45. Very quickly, before I go to Desmond Swayne, can I quote Professor Malcolm Grant. I am sure, Minister, that you will have seen his paper?
  (Lord Falconer of Thoroton) I have.

  46. He first of all says that as to the Green Paper "it is remarkable how far-reaching are its proposals for reform." He then, a little further on in that paragraph, says: "The document sells an aspiration, and it tends more to rhetorical gusto than to intellectual depth. Much of the necessary detail is simply absent. The Government knows roughly where it wants to go, but it hasn't yet fashioned the route for getting there." Then he goes on in the next paragraph to say: "This is a very worrying omission. British planning law is almost wholly procedural. The legislation" as he sees it, "has no statement of objectives or purpose. Its function is to allocate power and to establish procedural rights in decision-making." Would you wish to comment on that, Minister?
  (Lord Falconer of Thoroton) Those comments are on the whole suite of documents, they are not just on this one. At the heart of his point is the point that the document did not adequately focus on the issue of what is a planning system for. I think he is right in that respect. We did refer in the introduction to what the planning system is for. The planning system is to promote sustainable development. I think he is right to say that in any legislation that we pass in relation to the planning system as a whole, we should make it absolutely clear what the overall purpose of planning is. I do not think that undermines the conclusions of the Planning Green Paper, but I think he is absolutely right to say that you have to have four-square on the face of the legislation what the overall purpose of planning is. I do not think any of the remarks that he made were specifically addressed to that, but he has said—taking up Iain's point—that you have to be very careful to make sure that you do comply with environmental impact requirements and human rights requirements when you fashion this particular procedure, and I am sure he is right about that.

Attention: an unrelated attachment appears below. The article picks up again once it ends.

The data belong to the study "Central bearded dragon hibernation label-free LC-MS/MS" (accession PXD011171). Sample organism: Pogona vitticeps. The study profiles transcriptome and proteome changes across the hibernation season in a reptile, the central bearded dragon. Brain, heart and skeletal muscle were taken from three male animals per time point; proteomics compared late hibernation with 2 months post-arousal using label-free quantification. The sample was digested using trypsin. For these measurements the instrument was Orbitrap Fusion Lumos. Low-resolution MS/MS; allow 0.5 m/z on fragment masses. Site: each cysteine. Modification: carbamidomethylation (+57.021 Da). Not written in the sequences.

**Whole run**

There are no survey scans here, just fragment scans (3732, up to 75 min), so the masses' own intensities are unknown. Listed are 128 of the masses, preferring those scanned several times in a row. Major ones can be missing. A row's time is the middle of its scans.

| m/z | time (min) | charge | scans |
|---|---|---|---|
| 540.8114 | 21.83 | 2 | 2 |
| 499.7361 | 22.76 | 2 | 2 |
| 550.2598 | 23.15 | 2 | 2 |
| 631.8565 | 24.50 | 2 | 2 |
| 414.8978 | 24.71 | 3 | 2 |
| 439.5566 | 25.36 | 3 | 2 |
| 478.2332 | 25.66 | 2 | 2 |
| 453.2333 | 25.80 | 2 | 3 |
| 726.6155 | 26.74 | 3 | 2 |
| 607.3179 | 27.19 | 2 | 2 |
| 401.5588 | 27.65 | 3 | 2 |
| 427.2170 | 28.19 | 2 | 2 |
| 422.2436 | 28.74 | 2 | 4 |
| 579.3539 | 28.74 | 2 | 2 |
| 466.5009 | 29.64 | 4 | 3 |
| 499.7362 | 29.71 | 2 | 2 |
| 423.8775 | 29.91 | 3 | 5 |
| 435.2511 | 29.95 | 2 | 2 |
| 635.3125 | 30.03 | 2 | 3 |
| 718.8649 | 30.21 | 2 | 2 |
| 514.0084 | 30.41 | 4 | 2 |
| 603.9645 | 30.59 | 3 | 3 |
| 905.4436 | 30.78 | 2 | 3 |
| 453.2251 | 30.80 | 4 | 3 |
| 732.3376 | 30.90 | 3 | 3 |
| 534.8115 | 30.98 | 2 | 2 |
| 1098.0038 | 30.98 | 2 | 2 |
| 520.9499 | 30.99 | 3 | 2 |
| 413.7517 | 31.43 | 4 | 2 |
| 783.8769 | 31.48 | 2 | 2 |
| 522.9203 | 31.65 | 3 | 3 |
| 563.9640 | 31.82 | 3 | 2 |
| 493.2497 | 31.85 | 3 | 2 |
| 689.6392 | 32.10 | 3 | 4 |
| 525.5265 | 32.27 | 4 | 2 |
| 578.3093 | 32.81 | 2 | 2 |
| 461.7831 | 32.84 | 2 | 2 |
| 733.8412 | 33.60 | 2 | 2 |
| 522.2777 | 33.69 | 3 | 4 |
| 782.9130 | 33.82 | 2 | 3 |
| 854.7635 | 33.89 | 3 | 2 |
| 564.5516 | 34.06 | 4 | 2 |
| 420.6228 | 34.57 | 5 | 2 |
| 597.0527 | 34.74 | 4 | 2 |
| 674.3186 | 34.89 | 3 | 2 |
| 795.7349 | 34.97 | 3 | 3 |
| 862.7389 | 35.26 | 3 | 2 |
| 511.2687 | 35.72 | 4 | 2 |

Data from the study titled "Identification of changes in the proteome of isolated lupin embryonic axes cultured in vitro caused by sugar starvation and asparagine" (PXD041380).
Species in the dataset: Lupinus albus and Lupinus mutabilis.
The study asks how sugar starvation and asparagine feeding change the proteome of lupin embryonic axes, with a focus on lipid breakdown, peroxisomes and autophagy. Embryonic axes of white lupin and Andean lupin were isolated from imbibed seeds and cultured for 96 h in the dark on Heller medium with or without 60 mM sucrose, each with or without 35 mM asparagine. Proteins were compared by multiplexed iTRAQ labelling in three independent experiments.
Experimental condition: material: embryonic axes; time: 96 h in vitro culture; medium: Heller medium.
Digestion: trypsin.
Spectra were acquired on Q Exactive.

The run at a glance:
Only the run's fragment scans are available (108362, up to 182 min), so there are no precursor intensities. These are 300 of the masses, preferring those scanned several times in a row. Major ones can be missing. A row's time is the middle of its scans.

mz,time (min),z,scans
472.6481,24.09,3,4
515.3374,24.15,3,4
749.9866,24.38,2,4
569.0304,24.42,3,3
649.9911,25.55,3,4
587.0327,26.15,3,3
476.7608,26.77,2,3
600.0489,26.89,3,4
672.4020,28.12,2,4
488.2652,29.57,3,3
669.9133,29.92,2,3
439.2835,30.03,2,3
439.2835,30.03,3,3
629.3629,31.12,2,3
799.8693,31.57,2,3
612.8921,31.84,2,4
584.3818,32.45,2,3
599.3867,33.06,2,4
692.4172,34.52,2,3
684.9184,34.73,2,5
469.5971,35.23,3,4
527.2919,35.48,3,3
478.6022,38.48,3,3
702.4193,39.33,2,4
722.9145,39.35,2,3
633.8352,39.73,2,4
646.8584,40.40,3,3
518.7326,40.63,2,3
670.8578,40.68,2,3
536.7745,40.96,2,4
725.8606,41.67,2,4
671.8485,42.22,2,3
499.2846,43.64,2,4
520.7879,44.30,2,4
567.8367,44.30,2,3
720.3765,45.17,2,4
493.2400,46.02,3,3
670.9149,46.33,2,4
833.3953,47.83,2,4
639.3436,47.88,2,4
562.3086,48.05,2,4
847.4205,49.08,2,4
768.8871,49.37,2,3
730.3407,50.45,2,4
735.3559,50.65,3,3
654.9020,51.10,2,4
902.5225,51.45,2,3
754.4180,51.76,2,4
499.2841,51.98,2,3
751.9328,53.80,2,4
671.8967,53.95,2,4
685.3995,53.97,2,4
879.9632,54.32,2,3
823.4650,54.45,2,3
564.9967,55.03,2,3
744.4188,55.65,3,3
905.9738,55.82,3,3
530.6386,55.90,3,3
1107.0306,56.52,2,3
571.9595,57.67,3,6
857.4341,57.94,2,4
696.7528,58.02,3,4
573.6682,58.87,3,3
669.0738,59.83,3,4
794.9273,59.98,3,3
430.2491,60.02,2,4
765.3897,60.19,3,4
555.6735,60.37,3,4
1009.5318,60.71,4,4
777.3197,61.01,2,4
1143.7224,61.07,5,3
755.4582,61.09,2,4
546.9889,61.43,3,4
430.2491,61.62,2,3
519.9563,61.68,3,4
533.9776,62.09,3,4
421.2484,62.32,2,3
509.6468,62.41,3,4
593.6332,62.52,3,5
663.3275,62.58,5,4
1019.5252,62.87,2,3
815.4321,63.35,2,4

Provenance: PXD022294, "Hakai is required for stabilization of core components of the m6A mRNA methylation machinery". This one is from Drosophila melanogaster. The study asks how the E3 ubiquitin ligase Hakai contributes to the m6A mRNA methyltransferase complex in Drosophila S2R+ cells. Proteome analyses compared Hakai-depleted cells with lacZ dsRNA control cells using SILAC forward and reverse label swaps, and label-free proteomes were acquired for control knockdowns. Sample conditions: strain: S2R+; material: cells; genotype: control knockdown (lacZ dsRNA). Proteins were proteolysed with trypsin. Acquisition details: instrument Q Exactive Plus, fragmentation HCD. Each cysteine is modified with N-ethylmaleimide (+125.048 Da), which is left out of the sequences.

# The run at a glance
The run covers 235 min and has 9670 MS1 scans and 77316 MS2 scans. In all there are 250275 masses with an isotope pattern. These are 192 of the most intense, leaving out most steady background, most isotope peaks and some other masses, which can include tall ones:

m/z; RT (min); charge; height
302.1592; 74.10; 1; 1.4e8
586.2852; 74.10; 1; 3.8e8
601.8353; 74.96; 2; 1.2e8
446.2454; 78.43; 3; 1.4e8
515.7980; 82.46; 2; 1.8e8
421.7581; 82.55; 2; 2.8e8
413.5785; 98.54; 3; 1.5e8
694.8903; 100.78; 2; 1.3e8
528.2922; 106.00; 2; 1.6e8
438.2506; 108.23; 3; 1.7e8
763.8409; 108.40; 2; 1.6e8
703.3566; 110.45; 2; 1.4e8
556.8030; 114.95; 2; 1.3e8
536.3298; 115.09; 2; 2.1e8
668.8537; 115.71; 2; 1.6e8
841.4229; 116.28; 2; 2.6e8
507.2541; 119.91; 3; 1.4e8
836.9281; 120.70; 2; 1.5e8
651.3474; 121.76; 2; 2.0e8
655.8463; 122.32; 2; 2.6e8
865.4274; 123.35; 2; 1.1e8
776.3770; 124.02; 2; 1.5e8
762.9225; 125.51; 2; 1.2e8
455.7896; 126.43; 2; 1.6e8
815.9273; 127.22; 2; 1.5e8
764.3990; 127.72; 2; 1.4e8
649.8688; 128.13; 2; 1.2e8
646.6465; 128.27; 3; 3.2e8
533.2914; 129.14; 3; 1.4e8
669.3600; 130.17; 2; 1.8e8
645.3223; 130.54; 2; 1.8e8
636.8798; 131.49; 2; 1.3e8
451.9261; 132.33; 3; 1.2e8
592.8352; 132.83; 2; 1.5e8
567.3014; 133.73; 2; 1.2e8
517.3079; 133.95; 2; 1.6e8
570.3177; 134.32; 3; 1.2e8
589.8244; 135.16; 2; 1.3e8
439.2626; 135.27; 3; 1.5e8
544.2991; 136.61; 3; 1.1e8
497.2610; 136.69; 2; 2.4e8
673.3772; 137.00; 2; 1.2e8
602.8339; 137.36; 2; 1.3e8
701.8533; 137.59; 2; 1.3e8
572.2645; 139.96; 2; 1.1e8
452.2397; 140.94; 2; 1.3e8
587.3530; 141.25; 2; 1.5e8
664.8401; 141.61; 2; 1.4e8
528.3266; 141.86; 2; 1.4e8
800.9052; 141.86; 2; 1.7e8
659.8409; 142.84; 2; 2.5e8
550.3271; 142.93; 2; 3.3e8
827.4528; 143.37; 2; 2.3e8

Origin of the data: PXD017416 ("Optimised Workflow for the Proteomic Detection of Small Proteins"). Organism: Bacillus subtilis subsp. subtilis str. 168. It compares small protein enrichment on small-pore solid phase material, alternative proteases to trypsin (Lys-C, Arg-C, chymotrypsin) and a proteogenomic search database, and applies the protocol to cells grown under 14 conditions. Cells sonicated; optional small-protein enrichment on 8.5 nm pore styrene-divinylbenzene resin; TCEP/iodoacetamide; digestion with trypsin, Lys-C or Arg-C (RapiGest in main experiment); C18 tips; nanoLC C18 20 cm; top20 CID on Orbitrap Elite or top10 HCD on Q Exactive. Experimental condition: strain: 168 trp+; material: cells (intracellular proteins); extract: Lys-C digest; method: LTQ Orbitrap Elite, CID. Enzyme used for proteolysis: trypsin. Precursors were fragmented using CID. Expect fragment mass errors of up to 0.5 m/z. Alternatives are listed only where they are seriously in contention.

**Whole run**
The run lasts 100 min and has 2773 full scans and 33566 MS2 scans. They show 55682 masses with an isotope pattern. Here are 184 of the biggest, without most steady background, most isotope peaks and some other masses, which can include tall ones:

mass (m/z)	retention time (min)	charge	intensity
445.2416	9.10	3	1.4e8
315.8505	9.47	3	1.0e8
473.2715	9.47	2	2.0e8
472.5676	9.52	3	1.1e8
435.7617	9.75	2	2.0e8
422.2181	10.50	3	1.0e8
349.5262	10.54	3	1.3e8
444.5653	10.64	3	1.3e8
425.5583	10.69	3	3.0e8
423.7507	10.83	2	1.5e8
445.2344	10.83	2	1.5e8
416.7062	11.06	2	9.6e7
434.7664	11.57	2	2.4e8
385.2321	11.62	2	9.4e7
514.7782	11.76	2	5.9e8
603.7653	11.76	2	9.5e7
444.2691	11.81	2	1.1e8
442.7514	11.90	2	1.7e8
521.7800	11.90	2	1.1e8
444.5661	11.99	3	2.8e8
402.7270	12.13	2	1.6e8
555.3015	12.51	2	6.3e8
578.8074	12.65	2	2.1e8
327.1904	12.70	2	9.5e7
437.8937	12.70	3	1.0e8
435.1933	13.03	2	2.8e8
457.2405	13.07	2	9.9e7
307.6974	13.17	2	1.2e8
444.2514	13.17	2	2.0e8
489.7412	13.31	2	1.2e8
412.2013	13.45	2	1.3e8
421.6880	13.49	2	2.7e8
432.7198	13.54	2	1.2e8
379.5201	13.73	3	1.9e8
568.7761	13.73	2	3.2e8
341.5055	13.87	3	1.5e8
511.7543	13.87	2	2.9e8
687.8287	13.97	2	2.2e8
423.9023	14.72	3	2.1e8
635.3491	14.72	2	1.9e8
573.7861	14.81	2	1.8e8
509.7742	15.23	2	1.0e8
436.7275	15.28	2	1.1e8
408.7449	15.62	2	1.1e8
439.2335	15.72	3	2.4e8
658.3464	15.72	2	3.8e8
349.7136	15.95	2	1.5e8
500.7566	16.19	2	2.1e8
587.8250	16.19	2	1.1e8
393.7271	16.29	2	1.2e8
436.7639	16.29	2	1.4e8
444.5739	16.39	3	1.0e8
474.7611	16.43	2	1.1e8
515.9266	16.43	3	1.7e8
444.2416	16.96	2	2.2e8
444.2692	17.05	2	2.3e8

47. I think some of us are worried, and we ourselves have had separate papers in from a number of very distinguished organisations, let alone the 400-plus that you have already sent to us as part of the evidence. I have a list of them here. What we must not do is to take away from people who are affected by major strategic projects the right of proper representation, must we?
  (Lord Falconer of Thoroton) Exactly, yes.

  48. The problem is here, Minister, not just the detail of that, but actually whether or not that project should go ahead at all, is it not?
  (Lord Falconer of Thoroton) Yes.